Wondering what to do with those old car batteries you are stuck with? Rather than dumping them in the garbage and in the process contributing to environmental degradation, consider recycling or repurposing them into more useful things. Here is all you need to know about recycling old car batteries as well.
How you can recycle old car batteries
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A lot of companies recycle old car batteries. Car batteries in fact, tend to have at least a 98% recycling rate which makes them one of the most recycled products in countries like the U.S.
If you are wondering how to recycle these batteries, you will be pleased to note that a lot of retailers and car battery dealers actually take back old batteries. You can easily drop off the old battery at the store while shopping for a replacement. Some dealers in fact, even offer attractive discounts for the replacement of old batteries.
You can also choose to have the batteries picked up by the HHW (Household Hazardous Waste) facility. Check around for such a facility near your home and make note of their collection or drop off dates for the same purpose.
You can also check around for recycling centers in your neighborhood that specialize in recycling car batteries or at least collect them to be handed over to the concerned centers.
Environmental Benefits of Recycling Car Batteries
Lead batteries enjoy a high recycling rate when compared to other items like paper, glass, plastic and metals like aluminum. The lead and plastic from old batteries are reclaimed from a permitted recycler and then handed over to the new battery manufacturer. New lead car batteries tend to contain at least 80% of recycled plastic and lead.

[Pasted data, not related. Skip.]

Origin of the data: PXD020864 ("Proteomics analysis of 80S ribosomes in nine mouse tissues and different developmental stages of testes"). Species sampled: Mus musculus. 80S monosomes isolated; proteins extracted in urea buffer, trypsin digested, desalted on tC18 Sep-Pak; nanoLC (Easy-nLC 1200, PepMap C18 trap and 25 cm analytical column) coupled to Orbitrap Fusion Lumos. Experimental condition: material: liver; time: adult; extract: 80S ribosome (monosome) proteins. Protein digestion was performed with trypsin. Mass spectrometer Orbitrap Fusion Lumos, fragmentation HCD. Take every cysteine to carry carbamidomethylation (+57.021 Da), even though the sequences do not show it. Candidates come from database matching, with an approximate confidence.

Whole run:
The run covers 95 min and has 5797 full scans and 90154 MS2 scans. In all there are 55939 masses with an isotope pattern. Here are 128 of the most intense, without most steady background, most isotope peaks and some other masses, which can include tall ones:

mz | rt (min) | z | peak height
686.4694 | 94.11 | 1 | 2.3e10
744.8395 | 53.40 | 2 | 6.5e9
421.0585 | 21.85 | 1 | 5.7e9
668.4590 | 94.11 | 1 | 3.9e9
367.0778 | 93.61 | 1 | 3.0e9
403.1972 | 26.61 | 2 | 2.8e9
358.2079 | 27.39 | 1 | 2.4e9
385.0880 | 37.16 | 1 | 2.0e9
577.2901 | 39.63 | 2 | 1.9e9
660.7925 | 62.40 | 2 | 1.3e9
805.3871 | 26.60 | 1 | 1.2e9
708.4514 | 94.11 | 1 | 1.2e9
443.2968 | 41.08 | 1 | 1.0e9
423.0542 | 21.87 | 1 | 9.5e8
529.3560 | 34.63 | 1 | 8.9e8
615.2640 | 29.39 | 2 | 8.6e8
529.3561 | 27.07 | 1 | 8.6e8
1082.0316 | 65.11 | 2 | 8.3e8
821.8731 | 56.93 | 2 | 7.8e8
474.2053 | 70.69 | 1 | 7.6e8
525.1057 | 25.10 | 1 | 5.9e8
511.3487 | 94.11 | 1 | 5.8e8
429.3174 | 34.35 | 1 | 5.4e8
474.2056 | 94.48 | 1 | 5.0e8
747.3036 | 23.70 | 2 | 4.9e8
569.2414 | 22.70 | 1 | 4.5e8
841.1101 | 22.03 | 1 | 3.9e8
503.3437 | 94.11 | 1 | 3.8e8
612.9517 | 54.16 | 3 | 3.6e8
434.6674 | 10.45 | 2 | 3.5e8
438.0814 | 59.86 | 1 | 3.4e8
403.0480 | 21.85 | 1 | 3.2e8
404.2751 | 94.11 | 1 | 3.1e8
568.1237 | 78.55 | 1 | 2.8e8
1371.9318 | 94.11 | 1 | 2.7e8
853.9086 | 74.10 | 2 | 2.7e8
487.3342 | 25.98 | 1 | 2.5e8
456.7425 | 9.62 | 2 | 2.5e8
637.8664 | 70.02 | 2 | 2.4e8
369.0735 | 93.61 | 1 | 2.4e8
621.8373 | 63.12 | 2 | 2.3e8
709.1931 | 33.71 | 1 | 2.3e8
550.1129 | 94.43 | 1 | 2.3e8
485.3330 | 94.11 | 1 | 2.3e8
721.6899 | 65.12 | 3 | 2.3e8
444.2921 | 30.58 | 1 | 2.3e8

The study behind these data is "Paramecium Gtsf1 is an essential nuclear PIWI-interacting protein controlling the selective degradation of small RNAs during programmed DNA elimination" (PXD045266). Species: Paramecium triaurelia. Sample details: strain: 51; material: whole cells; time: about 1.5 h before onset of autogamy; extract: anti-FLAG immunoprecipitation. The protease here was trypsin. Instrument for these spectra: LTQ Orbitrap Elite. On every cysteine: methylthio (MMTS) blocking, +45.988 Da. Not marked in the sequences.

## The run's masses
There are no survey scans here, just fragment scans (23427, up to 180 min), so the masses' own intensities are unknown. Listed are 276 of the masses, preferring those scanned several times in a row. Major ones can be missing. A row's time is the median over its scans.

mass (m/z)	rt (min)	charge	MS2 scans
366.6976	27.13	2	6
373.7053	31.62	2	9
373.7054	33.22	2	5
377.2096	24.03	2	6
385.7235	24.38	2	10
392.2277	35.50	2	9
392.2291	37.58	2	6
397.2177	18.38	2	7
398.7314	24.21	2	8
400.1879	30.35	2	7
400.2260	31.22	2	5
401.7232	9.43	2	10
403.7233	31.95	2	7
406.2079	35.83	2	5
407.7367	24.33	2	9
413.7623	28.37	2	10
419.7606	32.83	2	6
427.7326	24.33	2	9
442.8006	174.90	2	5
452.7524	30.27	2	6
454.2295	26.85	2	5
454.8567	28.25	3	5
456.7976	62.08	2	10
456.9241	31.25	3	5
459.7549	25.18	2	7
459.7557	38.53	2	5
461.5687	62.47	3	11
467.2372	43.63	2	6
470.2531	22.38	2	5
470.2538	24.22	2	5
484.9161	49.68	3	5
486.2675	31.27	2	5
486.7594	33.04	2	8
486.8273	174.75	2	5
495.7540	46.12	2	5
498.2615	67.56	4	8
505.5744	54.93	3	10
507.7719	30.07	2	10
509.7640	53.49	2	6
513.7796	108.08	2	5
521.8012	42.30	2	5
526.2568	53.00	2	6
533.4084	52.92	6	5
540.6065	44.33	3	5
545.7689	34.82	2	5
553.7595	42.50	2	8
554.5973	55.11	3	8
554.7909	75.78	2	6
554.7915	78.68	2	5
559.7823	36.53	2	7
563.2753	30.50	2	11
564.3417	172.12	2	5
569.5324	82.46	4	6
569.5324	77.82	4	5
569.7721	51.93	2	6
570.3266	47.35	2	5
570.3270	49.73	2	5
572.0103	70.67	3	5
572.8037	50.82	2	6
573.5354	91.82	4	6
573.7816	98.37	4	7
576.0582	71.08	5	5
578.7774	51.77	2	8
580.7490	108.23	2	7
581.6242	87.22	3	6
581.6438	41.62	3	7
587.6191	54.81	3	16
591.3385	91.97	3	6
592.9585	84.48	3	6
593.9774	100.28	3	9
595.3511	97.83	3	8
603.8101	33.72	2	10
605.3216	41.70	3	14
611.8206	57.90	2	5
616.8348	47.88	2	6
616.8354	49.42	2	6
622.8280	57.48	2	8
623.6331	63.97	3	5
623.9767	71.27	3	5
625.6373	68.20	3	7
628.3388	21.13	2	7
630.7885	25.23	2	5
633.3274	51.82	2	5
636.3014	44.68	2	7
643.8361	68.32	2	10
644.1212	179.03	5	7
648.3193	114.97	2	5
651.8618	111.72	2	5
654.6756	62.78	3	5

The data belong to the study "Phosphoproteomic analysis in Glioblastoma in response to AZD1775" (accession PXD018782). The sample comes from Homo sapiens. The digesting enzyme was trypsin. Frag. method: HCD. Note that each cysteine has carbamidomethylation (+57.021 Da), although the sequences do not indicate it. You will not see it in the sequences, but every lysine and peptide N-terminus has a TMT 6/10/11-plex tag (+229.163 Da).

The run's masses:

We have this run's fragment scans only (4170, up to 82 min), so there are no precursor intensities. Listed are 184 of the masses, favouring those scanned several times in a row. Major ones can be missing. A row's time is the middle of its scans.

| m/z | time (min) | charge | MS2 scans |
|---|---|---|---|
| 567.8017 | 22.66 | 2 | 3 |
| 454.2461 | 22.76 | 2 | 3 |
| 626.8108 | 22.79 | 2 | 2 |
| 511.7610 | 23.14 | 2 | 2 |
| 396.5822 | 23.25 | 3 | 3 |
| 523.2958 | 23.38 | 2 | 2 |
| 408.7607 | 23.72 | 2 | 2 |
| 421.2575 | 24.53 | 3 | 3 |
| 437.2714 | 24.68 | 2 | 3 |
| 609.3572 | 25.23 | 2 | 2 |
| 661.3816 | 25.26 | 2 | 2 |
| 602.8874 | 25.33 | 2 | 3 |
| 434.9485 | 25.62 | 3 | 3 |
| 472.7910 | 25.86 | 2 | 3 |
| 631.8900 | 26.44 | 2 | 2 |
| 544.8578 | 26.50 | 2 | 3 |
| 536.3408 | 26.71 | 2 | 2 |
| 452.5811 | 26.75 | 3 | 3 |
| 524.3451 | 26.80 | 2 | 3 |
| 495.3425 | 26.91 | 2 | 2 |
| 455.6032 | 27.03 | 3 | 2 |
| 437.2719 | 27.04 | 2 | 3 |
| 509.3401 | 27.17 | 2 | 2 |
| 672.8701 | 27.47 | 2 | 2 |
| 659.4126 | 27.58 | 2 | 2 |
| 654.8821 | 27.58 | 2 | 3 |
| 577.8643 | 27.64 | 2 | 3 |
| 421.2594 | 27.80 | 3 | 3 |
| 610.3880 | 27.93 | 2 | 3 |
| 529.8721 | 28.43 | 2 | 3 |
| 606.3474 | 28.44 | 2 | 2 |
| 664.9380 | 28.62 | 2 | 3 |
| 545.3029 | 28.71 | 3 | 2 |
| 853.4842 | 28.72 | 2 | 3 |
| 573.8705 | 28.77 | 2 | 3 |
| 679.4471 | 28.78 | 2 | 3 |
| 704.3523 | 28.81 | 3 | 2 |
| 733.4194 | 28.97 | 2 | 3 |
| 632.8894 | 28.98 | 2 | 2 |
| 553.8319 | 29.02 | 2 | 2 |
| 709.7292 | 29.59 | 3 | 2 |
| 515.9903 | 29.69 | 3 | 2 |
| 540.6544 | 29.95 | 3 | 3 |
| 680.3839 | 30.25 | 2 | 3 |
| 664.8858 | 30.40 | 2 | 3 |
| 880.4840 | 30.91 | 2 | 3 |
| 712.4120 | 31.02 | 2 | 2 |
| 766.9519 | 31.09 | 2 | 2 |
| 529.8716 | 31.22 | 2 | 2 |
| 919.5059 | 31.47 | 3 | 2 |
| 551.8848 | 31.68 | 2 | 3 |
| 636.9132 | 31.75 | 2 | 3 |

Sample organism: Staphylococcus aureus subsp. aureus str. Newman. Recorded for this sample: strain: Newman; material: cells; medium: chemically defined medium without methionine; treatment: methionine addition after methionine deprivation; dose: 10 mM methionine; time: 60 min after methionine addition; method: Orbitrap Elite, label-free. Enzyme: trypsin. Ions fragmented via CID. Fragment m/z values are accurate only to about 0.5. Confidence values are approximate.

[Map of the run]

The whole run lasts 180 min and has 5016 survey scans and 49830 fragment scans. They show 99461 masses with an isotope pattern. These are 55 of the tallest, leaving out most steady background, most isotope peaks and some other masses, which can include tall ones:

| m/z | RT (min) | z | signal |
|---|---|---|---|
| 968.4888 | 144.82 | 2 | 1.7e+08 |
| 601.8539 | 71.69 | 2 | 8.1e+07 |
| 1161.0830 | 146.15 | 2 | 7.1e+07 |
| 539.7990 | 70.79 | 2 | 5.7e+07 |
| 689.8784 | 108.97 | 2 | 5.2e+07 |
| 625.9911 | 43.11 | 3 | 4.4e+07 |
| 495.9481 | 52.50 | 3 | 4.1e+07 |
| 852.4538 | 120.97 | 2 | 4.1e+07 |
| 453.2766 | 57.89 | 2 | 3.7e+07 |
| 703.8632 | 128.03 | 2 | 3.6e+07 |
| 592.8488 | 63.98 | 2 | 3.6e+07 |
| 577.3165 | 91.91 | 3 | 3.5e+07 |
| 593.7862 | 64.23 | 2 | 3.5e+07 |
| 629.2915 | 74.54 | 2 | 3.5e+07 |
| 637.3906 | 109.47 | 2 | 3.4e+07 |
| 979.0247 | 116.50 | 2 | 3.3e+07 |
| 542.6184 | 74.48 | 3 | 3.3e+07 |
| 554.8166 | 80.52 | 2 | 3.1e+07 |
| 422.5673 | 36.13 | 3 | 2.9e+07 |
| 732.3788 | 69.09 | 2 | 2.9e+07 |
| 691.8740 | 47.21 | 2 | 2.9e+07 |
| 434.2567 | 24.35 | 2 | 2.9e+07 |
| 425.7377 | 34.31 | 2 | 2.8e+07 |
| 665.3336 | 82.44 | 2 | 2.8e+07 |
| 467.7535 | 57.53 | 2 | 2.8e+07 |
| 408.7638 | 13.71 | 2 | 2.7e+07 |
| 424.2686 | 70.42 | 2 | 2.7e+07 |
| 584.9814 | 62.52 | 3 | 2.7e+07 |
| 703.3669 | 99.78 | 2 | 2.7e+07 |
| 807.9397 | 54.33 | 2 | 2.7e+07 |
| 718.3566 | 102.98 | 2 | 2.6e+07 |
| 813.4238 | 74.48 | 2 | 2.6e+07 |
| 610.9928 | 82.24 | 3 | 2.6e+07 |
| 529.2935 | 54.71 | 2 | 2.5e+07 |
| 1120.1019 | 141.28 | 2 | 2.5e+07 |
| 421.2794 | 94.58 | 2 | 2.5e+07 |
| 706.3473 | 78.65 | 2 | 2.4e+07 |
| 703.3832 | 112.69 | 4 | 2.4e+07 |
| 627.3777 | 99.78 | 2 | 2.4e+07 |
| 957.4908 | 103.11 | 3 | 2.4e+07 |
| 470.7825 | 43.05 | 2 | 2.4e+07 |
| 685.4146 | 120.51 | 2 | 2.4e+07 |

The recycling process is non-stop as well meaning the car batteries you use may have been recycled multiple times over in the past and can be recycled multiple times in the future as well. This allows the lead and plastic in these car batteries to contribute less to environmental degradation in the long run.
The Process of Recycling Old Car Batteries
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Old car batteries are sent to a hammer mill where they are first broken into pieces. The broken pieces are fed into a vat where the plastic remains at the top while the lead and other heavy materials sink to the bottom.
The plastic pieces are then scooped and the liquids are drained, leaving behind the heavy materials, including the lead. The materials are then fed into different streams to be recycled appropriately. While the plastic is washed, dried, melted and then made into small pellets, the lead is cleaned, melted and poured into ingots where it is left to cool after scooping away impurities. The ingots are then shipped off to battery manufacturers for use in new car batteries.
The sulfuric acid present in old car batteries is neutralized to form water which then undergoes treatment, cleansing and testing before being released into public sewers. In some cases, the acid is converted into sodium sulfate which is used in laundry detergents, glass and textiles.
A few pointers to note when recycling old car batteries
Not all batteries are the same. It is essential that you learn to differentiate the batteries according to their size and chemical constituents. While typical battery sizes include AA, AAA and D, the constituents present in them include zinc, lithium and silver oxide, etc.
Group the similar batteries together and store them airtight containers to prevent seepage of the chemicals in them. Make sure that all the batteries are at zero charge before sending them to the recycling center.
Car batteries can be repurposed and recycled in a number of ways. Instead of throwing your old car batteries in the dump, consider sending them over to a recycling center so that they can be put to good use elsewhere.